Phil Ivey’s Baccarat Edge Sorting Saga

Phil Ivey is one of the best poker players of all-time. Some regard Ivey as the G.O.A.T. in regards to poker. Ivey has US$32,331,928 in tournament earnings, ten World Series of Poker (WSOP) bracelets, and tens of millions of dollars in cash game winnings. He loves gambling but he hit the headlines for all the wrong reasons after becoming embroiled in a baccarat edge sorting scandal in 2012.

Ivey and partner Cheung Yin Sun visited the Borgata casino in New Jersey on April 11, 2012. They won US$2,416,000. A visit on May 3 saw them leave with an additional US$1,597,400, and another US$4,787,700 on July 17. Ivey and Sun later returned and won another US$824,900 for a total of $9,608,000. Borgata paid the pair after each visit.

The baccarat gamblers headed to Crockfords Casino in London, United Kingdom, in August of the same year. They won £7.8 million (A$14.93 million) but their play drew suspicion from the casino. Crockford suspected the pair used edge sorting to win and, therefore, only returned their £1 million deposit.

Ivey and Sun sued Crockfords for the £7.8 million they won during their trip. However, Borgata sued the couple for the return of its $9.6 million because they suspected edge sorting.

What Is Edge Sorting

Although not illegal, edge sorting is frowned upon in the casino world. Some say it is a grey area, but what is edge sorting?

Playing cards produced by manufacturers often have unintentional edge regularities. The backs of each card are identical but it is possible to see minor differences on the two long edges of the card. This is due to the printing and cutting process. Turning a card 180 degrees makes it possible to see these differences clearer.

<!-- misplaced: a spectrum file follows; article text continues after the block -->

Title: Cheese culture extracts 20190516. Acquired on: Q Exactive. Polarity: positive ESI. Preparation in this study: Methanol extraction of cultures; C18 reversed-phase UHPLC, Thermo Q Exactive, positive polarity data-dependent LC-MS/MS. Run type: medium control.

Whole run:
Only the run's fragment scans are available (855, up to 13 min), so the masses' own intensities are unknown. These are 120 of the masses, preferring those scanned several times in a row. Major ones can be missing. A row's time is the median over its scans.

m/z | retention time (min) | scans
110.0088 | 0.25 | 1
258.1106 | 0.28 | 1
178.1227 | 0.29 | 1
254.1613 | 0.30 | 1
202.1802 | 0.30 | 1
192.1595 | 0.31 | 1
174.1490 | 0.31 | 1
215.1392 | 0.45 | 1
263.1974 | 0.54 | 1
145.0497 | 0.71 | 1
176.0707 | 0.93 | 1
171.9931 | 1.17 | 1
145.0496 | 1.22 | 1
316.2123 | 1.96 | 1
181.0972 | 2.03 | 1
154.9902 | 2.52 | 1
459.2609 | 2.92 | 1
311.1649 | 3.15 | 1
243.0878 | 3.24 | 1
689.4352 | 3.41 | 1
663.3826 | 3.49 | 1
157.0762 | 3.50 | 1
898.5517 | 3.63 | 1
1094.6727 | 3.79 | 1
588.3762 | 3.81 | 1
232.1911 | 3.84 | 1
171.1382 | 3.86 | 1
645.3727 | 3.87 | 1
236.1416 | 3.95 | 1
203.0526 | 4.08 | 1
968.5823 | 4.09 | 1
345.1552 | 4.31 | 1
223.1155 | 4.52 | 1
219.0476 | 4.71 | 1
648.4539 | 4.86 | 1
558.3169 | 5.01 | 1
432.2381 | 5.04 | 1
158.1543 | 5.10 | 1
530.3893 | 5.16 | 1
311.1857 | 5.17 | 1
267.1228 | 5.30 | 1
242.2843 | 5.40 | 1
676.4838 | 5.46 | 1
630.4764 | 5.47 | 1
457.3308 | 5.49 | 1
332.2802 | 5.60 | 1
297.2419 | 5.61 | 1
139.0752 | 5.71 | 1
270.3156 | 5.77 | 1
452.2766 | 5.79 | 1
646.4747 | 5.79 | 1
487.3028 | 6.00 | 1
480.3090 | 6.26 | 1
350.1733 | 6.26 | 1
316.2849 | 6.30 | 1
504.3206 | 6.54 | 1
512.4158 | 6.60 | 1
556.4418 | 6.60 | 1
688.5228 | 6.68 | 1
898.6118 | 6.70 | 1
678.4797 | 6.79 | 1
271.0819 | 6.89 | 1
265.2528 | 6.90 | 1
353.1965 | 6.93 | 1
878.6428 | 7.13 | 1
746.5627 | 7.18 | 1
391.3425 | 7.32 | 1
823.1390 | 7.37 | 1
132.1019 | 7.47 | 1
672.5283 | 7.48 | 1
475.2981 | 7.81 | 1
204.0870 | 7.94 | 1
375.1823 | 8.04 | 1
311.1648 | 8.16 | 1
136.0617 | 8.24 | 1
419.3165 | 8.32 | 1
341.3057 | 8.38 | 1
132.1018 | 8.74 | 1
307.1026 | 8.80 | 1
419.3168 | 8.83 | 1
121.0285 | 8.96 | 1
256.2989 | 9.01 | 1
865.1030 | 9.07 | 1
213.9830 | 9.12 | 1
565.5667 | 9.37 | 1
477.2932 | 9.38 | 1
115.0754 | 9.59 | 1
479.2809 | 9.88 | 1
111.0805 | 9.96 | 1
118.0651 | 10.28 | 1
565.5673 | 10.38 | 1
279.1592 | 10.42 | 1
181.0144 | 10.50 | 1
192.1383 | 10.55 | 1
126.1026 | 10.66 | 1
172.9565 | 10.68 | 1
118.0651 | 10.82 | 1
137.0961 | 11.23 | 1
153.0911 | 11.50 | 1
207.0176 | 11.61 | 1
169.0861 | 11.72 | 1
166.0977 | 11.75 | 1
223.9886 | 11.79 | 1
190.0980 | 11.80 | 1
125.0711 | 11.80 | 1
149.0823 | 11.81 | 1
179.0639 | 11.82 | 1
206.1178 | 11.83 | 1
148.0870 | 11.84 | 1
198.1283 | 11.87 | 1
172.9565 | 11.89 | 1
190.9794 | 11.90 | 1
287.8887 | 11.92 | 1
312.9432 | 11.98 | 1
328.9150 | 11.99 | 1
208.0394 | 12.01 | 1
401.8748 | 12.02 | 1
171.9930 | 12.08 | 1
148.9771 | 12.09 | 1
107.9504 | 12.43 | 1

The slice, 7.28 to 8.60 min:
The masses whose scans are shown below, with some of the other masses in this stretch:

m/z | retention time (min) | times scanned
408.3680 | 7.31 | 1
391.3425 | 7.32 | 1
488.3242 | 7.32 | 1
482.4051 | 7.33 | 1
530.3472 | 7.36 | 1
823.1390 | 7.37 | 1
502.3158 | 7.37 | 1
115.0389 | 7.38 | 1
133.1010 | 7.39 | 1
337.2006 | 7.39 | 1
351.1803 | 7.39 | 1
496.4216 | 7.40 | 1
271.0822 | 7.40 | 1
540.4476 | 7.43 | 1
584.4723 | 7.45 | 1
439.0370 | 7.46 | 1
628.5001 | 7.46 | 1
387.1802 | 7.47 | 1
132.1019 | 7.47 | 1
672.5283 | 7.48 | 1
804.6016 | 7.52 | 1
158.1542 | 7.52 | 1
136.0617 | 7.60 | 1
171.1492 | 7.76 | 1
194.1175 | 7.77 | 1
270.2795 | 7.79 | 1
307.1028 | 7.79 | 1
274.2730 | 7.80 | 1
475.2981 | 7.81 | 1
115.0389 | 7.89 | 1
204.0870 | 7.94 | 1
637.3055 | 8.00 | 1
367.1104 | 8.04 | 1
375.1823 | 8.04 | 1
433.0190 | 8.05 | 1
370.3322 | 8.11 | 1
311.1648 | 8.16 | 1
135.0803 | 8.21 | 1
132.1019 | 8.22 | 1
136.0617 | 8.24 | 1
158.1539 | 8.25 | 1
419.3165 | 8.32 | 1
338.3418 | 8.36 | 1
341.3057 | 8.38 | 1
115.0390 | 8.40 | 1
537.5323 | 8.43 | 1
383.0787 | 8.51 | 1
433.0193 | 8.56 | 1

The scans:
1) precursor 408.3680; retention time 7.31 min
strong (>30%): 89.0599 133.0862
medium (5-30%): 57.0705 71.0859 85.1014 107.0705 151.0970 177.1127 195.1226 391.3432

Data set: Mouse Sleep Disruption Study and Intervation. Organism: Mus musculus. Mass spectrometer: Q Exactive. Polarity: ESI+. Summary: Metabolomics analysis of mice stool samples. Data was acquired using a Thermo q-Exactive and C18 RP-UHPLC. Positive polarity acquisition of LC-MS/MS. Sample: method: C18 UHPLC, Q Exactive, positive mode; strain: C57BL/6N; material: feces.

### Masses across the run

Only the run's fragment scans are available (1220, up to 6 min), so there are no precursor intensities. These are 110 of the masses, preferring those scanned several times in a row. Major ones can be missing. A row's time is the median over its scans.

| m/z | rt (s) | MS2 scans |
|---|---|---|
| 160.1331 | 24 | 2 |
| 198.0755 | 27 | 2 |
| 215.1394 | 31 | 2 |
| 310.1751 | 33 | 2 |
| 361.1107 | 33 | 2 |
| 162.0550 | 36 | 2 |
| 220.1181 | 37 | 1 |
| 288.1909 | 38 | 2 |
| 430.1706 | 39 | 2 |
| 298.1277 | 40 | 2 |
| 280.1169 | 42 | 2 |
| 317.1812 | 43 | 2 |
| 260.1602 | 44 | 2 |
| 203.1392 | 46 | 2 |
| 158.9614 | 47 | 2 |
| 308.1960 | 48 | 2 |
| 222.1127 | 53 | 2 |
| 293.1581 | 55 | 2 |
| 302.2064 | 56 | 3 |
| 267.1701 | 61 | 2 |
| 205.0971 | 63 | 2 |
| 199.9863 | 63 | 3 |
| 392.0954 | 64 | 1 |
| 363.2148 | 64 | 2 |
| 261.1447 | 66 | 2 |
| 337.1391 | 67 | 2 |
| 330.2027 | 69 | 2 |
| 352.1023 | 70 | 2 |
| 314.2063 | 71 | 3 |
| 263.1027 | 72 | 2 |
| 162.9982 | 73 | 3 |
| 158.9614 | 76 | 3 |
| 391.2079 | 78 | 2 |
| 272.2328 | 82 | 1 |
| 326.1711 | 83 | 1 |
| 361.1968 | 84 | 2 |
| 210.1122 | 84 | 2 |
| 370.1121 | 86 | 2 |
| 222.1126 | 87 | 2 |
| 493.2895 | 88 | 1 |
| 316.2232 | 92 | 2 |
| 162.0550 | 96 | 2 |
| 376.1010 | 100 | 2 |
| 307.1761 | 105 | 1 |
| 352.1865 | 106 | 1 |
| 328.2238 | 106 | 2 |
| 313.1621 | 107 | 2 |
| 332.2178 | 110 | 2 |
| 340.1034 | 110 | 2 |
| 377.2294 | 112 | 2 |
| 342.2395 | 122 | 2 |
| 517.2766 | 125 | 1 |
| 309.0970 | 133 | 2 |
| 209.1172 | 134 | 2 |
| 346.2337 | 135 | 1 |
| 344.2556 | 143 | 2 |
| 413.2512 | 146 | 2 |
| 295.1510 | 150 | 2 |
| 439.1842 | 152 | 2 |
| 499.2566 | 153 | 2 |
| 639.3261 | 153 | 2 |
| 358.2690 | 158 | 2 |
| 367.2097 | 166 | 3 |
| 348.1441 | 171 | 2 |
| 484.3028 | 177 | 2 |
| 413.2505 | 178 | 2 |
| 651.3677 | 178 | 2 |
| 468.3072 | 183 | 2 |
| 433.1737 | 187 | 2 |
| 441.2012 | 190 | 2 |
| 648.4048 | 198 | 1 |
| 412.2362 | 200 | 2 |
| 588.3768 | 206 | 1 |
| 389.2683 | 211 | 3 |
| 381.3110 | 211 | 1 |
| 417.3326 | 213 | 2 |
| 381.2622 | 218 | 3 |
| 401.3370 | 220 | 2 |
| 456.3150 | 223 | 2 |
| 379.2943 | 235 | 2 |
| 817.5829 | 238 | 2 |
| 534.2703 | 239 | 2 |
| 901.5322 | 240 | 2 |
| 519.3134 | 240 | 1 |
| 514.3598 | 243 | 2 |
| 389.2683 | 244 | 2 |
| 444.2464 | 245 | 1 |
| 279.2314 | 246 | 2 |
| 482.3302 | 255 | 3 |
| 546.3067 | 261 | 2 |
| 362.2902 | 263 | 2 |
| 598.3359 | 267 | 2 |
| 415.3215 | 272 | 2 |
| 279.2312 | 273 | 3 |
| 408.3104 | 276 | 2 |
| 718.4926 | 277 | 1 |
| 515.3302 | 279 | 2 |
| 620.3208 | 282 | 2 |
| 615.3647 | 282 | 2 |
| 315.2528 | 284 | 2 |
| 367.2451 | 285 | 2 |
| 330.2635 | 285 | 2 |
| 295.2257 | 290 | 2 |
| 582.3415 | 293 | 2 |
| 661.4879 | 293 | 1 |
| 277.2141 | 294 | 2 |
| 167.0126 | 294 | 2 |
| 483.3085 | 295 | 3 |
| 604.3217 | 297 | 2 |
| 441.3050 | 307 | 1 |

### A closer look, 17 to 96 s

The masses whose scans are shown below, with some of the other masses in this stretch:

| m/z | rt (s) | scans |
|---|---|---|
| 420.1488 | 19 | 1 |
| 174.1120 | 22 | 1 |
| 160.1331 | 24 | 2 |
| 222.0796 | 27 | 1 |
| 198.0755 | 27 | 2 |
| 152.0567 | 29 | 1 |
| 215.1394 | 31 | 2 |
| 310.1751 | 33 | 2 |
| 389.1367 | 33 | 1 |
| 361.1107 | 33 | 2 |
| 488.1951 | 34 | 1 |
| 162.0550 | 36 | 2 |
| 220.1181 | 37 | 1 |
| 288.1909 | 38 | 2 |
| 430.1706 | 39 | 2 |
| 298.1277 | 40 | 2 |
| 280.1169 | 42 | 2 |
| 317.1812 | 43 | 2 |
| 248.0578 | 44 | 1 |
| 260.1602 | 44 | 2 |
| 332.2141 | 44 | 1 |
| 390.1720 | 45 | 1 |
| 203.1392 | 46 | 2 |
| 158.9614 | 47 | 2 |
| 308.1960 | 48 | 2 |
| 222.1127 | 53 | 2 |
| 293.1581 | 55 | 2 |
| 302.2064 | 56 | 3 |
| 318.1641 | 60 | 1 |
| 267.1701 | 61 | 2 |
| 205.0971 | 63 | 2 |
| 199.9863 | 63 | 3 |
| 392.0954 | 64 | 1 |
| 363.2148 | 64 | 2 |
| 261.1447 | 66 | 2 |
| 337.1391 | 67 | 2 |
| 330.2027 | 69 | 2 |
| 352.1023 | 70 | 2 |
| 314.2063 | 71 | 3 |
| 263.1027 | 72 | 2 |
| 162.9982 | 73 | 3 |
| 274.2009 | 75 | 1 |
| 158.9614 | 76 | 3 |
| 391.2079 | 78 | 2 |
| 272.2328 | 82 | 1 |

Edge sorting players request the dealer rotate high-value cards, stating it is a superstition. The dealer, wanting to please the high rollers, obliges. High-value cards are now distinguishable from low-value cards for the rest of the session.

This is super important in baccarat but also in games like blackjack. Ivey and Sun used edge sorting to determine high-value cards and altered their bets accordingly. Is it cheating? not in the true sense of the world but it is an underhand tactic.

Legal Cases Roll On

Unsurprisingly, the legal cases ran for several years due to the large sums of money involved. A British judge ruled in favour of the casino, leading to Ivey appealing. The Court of Appeal upheld the original decision, before the Supreme Court held Ivey cheated. He kissed goodbye to his £7.8 million winnings.

The legal case in the United States was even more drawn out. Borgata sued Ivey for US$10.1 million in total, which he defended himself against. A U.S. District Court Judge ruled Ivey had not committed fraud. However, he found him guilty of breaching his contract with the casino. This left Ivey on the hook for US10.1 million.

In February 2019, a New Jersey judge gave the green light to cease Ivey’s Nevada assets because he had none in New Jersey. Ivey pre-empted this and got rid of many assets. Ivey cashed for US$124,410 in a US$50,000 buy-in tournament at the WSOP. Borgata’s lawyers turned up and confiscated his winnings.

Amazingly, the case disappeared after eight years of activity. The Borgata stated they reached a settlement with Ivey, although it did not disclose the terms.

Stay Away From Grey Areas

Edge sorting is not illegal, much like counting cards in Blackjack is not. It is, however, a grey area and something casinos are not happy about. Casinos reserve the right to refuse to pay your winnings. In addition, they can ban you from venues if they see fit. Then there is the fact they have almost unlimited bankrolls if they choose to sue you for damages.

It is best to stay away from grey areas and concentrate on simply having a good time.